Last month, the RiverBend Growth Association Young Adults Committee met with Kelly Vandersand, the interim director and fundraising coordinator for Treehouse. She first discussed the role of Treehouse Wildlife Center and its general impact in the state at large. She then showed the Treehouse’s five eagles, who are all suffering from either injuries sustained by hunters or amputations that prevent them from flying. She also talked about and introduced the Young Adults Committee to some other raptors that are being put through rehabilitation. She ended the tour with some of the most famous animals at Treehouse Wildlife Center: Victor and Hazel. Victor is a barred owl who was illegally raised by an amateur breeder. When the breeder realized that she needed a federal permit to raise owls, she tried to release Victor. However, since birds domesticated at a young age are imprinted for life and thus cannot survive on their own, Victor could not survive in the wild. The breeder found Victor back at her house suffering from hunger and missing an eye. Victor was then given to Treehouse where he has lived ever since, charming and educating all the guests who come. Hazel is a Western Hog-nosed snake, a nonvenomous snake breed commonly mistaken for vipers or rattlesnakes. She was confiscated by the government at a reptile show after her owners were trying to illegally sell her. The government gave her to Treehouse Wildlife Center to raise awareness about how this species is suffering in the state of Illinois.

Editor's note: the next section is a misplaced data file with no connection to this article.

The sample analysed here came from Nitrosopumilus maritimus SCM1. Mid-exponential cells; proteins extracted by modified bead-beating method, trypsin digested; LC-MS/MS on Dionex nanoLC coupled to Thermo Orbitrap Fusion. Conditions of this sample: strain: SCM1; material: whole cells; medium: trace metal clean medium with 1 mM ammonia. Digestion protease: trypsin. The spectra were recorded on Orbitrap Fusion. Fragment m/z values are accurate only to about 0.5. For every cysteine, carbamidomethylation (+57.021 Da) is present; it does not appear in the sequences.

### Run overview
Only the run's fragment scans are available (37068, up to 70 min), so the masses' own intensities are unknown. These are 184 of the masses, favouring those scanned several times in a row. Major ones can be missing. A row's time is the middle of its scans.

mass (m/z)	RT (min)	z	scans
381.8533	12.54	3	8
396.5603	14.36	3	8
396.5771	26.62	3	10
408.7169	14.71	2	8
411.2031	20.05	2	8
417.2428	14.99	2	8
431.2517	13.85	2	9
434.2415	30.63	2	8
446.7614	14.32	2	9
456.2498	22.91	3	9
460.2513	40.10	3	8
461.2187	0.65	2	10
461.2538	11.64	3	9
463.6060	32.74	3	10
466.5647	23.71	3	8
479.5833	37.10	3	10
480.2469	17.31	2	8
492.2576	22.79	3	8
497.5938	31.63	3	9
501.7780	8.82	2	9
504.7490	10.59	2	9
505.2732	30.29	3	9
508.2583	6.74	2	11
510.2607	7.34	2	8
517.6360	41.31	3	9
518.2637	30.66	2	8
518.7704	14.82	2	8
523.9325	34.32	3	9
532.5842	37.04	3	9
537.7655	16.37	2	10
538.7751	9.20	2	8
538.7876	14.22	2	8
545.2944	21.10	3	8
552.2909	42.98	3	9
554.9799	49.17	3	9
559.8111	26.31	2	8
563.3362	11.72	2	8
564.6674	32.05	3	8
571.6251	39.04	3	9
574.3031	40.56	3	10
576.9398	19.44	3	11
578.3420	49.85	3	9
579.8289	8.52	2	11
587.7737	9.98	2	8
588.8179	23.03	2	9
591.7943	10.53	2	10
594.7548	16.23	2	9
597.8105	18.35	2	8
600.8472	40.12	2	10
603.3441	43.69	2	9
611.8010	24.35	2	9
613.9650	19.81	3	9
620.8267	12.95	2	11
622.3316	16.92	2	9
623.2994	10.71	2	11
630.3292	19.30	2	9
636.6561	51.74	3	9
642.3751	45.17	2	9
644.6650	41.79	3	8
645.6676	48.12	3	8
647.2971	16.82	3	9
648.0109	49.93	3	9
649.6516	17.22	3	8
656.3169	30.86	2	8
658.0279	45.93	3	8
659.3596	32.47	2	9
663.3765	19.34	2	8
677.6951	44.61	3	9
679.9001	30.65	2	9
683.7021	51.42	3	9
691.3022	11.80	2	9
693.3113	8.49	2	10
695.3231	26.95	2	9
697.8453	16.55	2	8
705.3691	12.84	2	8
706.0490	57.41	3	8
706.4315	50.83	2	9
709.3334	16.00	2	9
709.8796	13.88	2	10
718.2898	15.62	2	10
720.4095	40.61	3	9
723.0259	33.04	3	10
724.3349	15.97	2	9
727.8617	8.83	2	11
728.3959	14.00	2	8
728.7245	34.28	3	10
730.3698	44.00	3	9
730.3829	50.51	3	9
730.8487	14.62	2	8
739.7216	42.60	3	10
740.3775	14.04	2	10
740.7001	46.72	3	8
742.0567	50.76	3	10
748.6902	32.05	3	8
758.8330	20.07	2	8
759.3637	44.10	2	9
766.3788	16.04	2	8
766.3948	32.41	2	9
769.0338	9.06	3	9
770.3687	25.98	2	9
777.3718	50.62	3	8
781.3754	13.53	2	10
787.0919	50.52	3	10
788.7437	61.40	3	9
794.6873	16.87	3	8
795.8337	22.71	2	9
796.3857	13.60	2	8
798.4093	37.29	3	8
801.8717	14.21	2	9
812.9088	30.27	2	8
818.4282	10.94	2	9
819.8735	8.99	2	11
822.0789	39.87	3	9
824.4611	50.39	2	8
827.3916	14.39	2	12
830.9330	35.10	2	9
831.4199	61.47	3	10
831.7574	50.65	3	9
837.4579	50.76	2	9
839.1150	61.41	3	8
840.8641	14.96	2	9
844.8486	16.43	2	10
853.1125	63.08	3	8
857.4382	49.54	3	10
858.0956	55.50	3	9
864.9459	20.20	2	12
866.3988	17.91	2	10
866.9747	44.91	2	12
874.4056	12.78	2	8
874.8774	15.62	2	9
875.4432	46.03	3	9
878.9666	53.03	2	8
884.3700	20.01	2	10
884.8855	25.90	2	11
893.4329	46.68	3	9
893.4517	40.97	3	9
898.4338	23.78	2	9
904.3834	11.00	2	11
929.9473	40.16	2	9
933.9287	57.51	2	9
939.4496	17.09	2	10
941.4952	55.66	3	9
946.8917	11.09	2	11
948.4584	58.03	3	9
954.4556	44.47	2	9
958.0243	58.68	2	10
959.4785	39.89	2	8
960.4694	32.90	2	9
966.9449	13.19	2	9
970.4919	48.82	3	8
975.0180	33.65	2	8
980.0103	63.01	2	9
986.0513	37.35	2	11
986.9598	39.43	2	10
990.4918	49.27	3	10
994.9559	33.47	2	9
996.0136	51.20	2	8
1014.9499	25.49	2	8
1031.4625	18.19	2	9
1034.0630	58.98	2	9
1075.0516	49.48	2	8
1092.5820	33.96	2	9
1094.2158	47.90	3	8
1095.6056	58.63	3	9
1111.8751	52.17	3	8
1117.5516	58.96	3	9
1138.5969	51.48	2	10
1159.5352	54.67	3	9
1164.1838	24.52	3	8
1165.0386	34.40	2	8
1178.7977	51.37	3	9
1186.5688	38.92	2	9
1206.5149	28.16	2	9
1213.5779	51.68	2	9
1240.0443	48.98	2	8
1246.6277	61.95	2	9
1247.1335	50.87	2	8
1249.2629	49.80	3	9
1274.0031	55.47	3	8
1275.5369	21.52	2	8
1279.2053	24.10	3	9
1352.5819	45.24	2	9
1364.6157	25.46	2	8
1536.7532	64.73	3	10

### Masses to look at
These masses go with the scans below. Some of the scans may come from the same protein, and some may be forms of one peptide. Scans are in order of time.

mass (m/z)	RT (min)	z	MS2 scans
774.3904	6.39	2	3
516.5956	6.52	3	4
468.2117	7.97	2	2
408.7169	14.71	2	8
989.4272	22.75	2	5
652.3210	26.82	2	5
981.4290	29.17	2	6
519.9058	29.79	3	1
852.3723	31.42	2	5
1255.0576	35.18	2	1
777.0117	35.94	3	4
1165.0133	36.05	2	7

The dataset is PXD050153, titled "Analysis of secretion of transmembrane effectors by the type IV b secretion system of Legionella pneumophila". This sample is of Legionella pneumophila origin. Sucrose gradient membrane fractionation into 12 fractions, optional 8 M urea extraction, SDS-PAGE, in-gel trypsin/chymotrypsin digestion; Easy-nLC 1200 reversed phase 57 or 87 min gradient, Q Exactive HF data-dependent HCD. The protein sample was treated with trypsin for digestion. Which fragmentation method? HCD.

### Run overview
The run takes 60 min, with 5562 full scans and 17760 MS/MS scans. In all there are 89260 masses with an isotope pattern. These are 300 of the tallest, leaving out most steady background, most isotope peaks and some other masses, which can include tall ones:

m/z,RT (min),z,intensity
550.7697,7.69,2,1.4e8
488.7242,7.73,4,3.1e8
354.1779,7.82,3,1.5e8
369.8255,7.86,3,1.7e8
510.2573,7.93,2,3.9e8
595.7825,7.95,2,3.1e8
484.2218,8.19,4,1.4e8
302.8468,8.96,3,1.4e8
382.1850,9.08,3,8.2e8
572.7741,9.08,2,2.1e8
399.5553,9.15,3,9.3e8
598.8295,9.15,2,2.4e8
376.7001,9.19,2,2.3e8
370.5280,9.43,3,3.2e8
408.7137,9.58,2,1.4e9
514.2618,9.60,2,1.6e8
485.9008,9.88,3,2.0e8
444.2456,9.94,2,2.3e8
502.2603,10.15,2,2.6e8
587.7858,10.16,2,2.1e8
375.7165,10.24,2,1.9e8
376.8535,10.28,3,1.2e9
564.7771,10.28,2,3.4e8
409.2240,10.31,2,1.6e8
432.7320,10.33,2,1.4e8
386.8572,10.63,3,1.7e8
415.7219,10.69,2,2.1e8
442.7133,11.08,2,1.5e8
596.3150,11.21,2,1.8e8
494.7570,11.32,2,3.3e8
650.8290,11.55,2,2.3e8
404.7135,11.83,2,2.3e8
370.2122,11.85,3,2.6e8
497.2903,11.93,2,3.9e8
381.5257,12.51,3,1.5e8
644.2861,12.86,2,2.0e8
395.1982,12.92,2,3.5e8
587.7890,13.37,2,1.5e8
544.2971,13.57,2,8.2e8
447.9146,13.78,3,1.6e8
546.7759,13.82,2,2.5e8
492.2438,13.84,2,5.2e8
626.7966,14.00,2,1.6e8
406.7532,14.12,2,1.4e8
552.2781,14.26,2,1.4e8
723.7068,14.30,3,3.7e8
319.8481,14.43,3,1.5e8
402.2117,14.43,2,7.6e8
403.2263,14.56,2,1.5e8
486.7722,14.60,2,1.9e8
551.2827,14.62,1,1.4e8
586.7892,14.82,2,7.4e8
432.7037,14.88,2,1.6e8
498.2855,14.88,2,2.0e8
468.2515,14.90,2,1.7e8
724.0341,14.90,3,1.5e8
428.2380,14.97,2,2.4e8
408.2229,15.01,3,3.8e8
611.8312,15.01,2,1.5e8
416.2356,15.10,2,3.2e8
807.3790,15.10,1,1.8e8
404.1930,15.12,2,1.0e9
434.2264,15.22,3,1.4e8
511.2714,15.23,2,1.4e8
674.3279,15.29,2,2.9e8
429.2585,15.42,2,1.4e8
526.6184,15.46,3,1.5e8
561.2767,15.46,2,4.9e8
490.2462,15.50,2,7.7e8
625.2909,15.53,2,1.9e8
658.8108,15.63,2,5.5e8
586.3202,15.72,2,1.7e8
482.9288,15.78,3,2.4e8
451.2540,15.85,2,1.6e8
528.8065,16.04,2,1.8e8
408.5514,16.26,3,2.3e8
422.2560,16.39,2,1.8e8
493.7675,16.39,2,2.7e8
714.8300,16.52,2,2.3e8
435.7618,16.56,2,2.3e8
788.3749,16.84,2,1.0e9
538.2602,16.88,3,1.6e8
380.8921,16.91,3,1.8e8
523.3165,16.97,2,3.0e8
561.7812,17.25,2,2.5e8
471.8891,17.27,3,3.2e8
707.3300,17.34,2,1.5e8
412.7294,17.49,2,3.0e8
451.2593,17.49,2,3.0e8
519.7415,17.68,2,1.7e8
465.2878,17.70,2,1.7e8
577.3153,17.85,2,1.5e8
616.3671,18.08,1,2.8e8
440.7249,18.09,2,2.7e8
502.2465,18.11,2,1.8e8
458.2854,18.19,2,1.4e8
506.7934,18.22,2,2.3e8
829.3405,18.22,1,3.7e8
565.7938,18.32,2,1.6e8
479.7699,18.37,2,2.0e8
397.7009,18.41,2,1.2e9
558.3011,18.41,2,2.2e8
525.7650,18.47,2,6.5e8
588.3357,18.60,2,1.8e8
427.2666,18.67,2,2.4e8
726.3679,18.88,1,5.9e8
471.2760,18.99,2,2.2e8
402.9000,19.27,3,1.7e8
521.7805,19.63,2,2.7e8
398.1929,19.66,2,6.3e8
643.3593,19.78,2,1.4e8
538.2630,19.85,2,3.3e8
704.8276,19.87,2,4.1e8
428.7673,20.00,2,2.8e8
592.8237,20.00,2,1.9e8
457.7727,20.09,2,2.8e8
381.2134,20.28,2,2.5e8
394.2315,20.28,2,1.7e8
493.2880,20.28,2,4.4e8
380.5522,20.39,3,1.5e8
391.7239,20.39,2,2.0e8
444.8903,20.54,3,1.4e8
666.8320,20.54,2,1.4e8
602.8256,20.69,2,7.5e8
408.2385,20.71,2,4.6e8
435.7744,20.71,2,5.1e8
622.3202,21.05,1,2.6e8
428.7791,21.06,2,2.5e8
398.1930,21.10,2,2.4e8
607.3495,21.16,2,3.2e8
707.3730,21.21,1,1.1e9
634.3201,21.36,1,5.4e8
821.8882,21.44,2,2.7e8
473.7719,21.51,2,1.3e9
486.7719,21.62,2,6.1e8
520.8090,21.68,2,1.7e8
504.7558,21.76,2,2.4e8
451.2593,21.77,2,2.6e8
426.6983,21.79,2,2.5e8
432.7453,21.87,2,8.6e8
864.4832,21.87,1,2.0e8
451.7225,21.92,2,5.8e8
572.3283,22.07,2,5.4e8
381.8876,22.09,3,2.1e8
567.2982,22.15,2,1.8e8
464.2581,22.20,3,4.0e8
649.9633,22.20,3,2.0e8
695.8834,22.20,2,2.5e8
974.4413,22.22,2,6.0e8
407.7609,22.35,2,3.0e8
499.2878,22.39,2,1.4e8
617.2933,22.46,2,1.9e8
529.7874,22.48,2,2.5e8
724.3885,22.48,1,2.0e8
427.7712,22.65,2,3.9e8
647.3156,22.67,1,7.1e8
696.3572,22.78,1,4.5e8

Both animals epitomize the mission of Treehouse Wildlife to rescue, rehabilitate, and educate the citizens of Illinois. Taylor Stanford, another member of the RBGA YAC said, “Animals like Hazel and Victor show us that animals have lives and stories just like us. It should be our mission to protect them.” All in all, the RiverBend Growth Association Young Adults Committee learned a lot about the duties of conservation in the Illinois area and also about Treehouse’s strategy of rescue, rehabilitation, and conservation. The RBGA YAC is proud to be partnering this year with a not-for-profit so dedicated to helping the environment.
Blake Schaper is the homeschool representative for Civic Memorial High School. He is part of the Phi Theta Kappa National Honors Society and is treasurer for Eta Sigma Alpha Honor Society. He hopes to go into a career that involves either mathematics, theology, computer science, or political science. He enjoys reading, exercising, and deep philosophical discussions.
Alyssa Abernathy is a junior at Civic Memorial High School. She is a straight A’s student currently taking honors classes and dual credit courses. She is a part of National Honor Society, Spanish National Honor Society, and Mu Alpha Theta. After graduation, she plans to attend a 4-year college/university to get her BSN. Alyssa hopes to one day become a pediatric nurse practitioner and work at the Children’s Hospital in St. Louis, Missouri. In her free time, Alyssa likes to hang out with her friends and family and compete with her dance team. She also likes to travel and go to fun events such as concerts and professional sports games. Alyssa has been a part of the RiverBend Growth Association’s Young Adults Committee for one year now and plans to continue through her senior year as well.
Ben Werts is a proud senior RBGA YAC member and enjoys learning about nonprofits in the program. He enjoys hunting, fishing, and working outside of school. He is currently undecided about his future career but enjoys working with animals.
Taylor Stanford is a member of the National Honors Society and Mu Alpha Theta Math Honors Society. Taylor is very involved in her church youth group and plays Varsity tennis for Civic Memorial in the fall season. Taylor volunteers often within the children’s area at her church, this has helped her to develop a passion for children. Taylor plans to pursue a degree in elementary education and eventually become a lower elementary teacher.